Journal Information
Vol. 37. Issue. 2.March - April 2017
Pages 115-228
Vol. 37. Issue. 2.March - April 2017
Pages 115-228
Letter to the Editor
Open Access
Enterococcus gallinarum and Chilaiditi syndrome in peritoneal dialysis
Enterococcus gallinarum y síndrome de Chilaiditi en diálisis peritoneal
Cristina Pérez Melón
Corresponding author

Corresponding author.
, Beatriz Ferreiro Álvarez, Elena Iglesias Lamas, María Jesús Camba Caride, María Paz Borrajo Prol, Enrique Novoa Fernández
Nefrología, Complejo Hospitalario Universitario de Ourense, Ourense, Spain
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Dear Editor,

Peritonitis due to Enterococcus gallinarum is a rare entity, very few cases have been reported and all of them in patients with hepatic cirrhosis.1,2

We hereby present the case of a fifty-three-year old patient on peritoneal dialysis (PD) and a personal history of psychomotor retardation, chronic obstructive pulmonary disease (COPD) with home oxygen therapy and chronic renal failure on hemodialysis and with multiple vascular complications.

Back in December 2012 it was decided to implant a catheter for the PD due to the impossibility of performing an arteriovenous fistula.

The patient was a nasal carrier of Staphylococcus aureus that even though it was eradictated through therapy presented a first episode of peritonitis due to this same germ that resolved with antibiotic treatment five months after starting therapy. One year later the patient had a new episode due to Streptococcus epidermidis and later on an episode due to Streptococcus mitis.

In January 2015 the patient came to the emergency room complaining of abdominal discomfort and turbid fluid (2590cells/μl, 90 per cent polimorphonuclear [PMN], and 10 per cent monomorphonuclear [MNM]). This clinical presentation was interpreted as a probable relapse of peritonitis caused by S. mitis and treatment was initiated with IP ampicillin and gentamicin. Twenty-four hours later the presence of E. gallinarum in peritoneal fluid (PF) was confirmed and therapy was changed to IP daptomycin and gentamicin and oral fluconazole, with rapid response. Therapy was maintained for another three (3) weeks with a control culture that resulted to be negative.

Forty days after finishing treatment there was slightly turbid fluid (leucocyte recount 355cells/μl, PMN 66 per cent, MNM 34 per cent) and E. gallinarum was isolated; the same treatment was initiated with identical response from was observed.

One week later there was presence of peritonitis due to Candida parapsilosis. After catheter removal and performance of an antifungal sensitivity test the patient received therapy with fluconazole that resulted in clinical resolution.

A permanent left jugular catheter was implanted and hemodialysis was initiated.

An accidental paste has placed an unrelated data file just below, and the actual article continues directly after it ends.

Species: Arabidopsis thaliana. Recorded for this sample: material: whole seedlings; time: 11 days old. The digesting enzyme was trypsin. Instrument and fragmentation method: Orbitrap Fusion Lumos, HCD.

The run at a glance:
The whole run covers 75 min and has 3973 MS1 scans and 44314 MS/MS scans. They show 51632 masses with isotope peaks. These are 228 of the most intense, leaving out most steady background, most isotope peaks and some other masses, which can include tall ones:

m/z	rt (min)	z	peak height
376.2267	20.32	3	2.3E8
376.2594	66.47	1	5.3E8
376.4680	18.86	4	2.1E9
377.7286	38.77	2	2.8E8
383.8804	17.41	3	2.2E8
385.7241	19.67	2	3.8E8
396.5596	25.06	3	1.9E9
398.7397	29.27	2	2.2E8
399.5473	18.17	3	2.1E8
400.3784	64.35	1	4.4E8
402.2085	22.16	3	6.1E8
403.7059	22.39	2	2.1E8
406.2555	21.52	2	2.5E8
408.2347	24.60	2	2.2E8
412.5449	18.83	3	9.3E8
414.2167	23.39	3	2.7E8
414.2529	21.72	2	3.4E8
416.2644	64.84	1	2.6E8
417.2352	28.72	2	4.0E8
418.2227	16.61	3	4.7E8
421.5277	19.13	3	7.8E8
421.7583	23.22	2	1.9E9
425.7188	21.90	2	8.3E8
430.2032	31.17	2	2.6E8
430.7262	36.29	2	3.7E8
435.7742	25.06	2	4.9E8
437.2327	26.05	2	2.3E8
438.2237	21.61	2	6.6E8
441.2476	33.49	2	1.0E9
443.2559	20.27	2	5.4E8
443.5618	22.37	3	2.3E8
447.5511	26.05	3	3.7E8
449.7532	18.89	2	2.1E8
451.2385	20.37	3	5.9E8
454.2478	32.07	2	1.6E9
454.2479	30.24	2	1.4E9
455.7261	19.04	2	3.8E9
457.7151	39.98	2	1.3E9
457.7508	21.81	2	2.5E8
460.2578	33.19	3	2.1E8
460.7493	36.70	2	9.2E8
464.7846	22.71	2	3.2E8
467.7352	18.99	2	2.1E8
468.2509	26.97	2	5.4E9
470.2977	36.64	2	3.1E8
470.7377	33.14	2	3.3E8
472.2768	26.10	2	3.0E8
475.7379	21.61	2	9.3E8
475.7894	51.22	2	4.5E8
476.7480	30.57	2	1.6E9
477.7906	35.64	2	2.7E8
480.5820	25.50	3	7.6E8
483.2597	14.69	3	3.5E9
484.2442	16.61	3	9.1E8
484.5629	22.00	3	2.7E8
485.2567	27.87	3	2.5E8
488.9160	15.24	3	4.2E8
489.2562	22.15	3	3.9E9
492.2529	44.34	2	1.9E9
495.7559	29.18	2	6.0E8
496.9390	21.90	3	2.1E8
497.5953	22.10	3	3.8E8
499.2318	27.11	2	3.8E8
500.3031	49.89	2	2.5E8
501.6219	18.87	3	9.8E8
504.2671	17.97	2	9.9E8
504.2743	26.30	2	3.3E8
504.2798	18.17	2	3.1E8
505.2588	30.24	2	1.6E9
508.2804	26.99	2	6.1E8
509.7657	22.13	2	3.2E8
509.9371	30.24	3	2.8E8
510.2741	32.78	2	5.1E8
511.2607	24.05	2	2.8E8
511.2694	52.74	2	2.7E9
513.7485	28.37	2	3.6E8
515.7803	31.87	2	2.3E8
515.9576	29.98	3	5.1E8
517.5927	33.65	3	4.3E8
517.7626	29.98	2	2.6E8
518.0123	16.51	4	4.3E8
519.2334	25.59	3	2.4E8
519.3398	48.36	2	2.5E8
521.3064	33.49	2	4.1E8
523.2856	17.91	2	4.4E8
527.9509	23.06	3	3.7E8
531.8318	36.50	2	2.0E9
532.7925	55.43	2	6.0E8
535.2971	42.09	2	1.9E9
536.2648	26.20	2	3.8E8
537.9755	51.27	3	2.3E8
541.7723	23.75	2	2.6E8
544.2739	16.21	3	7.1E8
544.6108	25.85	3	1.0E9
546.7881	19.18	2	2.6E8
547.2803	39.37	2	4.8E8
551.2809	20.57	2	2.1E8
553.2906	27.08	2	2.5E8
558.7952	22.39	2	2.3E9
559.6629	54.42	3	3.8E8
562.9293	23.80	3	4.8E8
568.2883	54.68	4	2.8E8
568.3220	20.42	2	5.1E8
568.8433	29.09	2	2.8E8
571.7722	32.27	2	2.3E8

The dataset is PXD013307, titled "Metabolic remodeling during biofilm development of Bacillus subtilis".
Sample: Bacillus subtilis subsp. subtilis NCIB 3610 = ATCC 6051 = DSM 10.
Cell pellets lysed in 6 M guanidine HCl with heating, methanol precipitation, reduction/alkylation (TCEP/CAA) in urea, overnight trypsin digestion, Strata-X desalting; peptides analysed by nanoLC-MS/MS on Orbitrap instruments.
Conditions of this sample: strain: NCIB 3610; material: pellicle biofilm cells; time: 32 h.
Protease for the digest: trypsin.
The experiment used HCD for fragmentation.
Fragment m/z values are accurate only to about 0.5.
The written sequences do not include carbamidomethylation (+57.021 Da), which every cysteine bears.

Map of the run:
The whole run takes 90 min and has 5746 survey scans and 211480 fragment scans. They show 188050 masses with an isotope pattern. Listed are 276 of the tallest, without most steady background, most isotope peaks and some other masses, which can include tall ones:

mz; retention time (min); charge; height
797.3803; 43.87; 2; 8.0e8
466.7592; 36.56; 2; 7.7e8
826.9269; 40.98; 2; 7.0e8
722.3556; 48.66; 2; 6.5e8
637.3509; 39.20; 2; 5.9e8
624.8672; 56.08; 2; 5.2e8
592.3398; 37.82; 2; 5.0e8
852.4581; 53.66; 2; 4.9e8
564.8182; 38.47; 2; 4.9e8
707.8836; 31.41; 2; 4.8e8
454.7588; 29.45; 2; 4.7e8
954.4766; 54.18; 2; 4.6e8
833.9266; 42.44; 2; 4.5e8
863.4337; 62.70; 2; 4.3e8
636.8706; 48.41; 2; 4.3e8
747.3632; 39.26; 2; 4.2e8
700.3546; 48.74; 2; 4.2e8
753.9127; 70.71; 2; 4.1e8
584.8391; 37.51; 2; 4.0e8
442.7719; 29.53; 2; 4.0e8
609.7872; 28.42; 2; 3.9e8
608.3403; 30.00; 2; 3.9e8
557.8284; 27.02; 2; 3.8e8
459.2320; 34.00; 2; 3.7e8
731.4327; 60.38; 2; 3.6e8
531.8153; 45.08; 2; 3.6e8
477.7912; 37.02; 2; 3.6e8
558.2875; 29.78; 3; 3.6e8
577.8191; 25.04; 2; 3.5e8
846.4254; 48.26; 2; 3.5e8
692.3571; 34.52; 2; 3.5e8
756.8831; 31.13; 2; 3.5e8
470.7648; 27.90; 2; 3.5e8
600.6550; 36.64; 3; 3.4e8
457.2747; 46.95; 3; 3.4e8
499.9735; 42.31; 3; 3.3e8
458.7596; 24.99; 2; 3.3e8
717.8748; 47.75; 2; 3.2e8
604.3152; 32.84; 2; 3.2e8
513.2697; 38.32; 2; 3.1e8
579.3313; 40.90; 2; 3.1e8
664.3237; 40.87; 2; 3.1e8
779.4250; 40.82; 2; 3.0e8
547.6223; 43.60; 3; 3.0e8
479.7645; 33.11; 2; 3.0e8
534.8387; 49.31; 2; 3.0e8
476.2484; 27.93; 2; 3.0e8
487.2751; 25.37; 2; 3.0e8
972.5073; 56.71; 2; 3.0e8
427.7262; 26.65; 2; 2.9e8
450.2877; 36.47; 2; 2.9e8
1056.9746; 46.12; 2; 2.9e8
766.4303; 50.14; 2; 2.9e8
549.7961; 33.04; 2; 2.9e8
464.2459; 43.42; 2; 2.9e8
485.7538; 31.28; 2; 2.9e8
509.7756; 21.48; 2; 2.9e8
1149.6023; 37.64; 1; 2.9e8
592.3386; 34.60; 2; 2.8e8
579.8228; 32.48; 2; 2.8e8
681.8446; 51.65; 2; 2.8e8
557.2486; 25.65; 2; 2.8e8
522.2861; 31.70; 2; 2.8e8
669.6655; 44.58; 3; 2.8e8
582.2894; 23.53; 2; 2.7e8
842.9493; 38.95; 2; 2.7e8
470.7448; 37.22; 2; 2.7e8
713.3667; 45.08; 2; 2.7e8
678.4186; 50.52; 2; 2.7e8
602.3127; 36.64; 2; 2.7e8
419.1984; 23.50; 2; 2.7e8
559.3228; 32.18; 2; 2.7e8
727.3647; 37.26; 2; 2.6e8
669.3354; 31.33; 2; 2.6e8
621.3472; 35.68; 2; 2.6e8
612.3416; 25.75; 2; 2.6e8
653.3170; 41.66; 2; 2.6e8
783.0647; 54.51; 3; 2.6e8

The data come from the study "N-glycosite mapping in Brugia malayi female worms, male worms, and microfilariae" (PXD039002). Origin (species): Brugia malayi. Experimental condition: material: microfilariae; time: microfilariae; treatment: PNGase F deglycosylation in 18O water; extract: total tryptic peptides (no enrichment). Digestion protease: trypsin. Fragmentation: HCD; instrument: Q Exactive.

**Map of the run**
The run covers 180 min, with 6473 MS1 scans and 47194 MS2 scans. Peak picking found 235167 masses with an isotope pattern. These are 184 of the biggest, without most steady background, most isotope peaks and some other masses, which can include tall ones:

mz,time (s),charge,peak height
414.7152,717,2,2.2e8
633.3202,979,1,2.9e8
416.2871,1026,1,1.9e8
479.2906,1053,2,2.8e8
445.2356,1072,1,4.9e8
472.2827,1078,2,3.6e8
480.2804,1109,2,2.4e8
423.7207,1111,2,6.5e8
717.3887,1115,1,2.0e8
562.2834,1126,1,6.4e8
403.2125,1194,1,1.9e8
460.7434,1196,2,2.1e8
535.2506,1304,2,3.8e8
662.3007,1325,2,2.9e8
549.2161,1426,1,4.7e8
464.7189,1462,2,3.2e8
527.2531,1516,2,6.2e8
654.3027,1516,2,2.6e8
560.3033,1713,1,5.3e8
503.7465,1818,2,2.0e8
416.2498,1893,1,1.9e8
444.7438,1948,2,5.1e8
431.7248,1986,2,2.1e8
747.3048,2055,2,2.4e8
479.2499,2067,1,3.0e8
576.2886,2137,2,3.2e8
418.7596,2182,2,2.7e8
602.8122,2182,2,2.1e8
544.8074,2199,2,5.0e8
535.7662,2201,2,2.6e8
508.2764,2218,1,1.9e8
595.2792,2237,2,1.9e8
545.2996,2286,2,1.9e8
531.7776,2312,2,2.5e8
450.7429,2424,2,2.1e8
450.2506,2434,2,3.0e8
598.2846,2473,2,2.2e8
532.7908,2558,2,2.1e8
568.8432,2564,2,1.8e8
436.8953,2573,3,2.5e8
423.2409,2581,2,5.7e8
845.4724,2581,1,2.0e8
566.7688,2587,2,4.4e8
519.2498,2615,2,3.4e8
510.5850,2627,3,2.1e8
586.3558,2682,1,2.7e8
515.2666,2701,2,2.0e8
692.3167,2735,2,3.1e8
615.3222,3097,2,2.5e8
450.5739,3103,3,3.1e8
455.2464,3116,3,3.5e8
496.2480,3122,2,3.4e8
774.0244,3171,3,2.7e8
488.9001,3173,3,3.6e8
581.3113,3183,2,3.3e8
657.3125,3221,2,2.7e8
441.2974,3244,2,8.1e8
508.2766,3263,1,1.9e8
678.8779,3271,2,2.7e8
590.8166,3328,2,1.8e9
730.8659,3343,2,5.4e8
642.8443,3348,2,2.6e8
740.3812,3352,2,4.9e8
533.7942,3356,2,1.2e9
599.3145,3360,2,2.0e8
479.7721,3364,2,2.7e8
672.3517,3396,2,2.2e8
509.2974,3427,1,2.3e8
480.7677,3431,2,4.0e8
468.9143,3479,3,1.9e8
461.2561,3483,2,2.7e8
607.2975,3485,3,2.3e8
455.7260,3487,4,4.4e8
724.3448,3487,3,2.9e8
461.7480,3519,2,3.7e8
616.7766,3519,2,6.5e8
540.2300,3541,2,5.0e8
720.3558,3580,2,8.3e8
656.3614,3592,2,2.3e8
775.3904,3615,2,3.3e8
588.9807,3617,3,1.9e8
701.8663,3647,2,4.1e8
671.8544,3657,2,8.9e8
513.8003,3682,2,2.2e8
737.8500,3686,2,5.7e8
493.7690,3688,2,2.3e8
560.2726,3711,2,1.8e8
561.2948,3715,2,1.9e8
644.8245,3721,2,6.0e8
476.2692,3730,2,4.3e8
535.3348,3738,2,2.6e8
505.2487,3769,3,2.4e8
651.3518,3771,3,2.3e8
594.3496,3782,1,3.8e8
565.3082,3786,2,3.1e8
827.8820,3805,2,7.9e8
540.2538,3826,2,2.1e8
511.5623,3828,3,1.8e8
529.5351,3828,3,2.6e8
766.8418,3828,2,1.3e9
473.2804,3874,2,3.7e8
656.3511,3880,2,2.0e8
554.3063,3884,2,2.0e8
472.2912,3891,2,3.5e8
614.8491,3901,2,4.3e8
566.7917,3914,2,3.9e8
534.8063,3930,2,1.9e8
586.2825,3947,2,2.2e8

Three months later the patient had clinical manifestations of nausea, vomiting, and weight loss (C-reactive protein [CRP]: 9mg/dl).

Sclerosing peritonitis was suspected an abdominal CT scan was requested that confirmed the following findings: unknown Chilaiditi syndrome and mesenteric thickening causing encapsulated ileal loop in the upper abdomen level and anterior to the transverse colon.

Treatment was initiated with GI rest, corticoids, tamoxifen and nutritional support with good response.

Presently and after being discharged from the hospital nutrition unit, the patient follows a normal diet and remains asymptomatic.

In the control CT scan the patient had improved showing a reduced peritoneal thickening and not showing any signs of intestinal sub-occlusion. The RCP dropped to 0.2mg/dl.

Both E. gallinarum and Enterococcus casseliflavus are organisms that affect critically ill or immunosuppressed patients. The prior use of antibiotics can increase colonization by these organisms. These germs are usually vancomycin-resistant.3

No cases of peritonitis due to this germ in patients on PD have been reported in the medical literature. In our patient the clinical manifestation was not very florid and the patient remained asymptomatic during most of the process. The peritoneal swelling resolved rapidly after initiating antibiotic therapy.

The Chilaiditi sign consists of the interposition of one part of the colon between the liver and the diaphragm and in the presence of symptoms is called Chilaiditi syndrome.4 The most common symptoms of all are abdominal pain, vomiting, and constipation though cases of perforation, volvulus or intestinal obstruction have also been reported. Usually the clinical features resolve with conservative therapy and if there are any complications, the surgery may be necessary, some times even colectomy or laparoscopic colonopexy.4,5

Both the Chilaiditi sign and syndrome are rare yet more common in males. Other factors associated with a higher frequency are mental retardation and chronic obstructive pulmonary disease, all of them factors present this case.

We think that both Chilaiditi syndrome and slcerosing peritonitis contributed to the clinical manifestation of intestinal sub-occlusion in our patient.

Entities like the pneumoperitoneum have X-ray expressions that are similar to Chilaiditi syndrome (Fig. 1), and this is the reason why in patients on peritoneal dialysis the diagnosis may go unnoticed easily. Performing an abdominal CT scan may be helpful in cases like this.5,6

Fig. 1.

Thoracic X-ray with Chilaiditi syndrome.

M.A. Alvarez, E. Doménech, M. Rosinach, V. Lorenzo-Zuñiga, Smontoliu, R. Planas.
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Please cite this article as: Pérez Melón C, Ferreiro Álvarez B, Iglesias Lamas E, Camba Caride MJ, Borrajo Prol MP, Novoa Fernández E. Enterococcus gallinarum y síndrome de Chilaiditi en diálisis peritoneal. Nefrologia. 2017;37:213–214.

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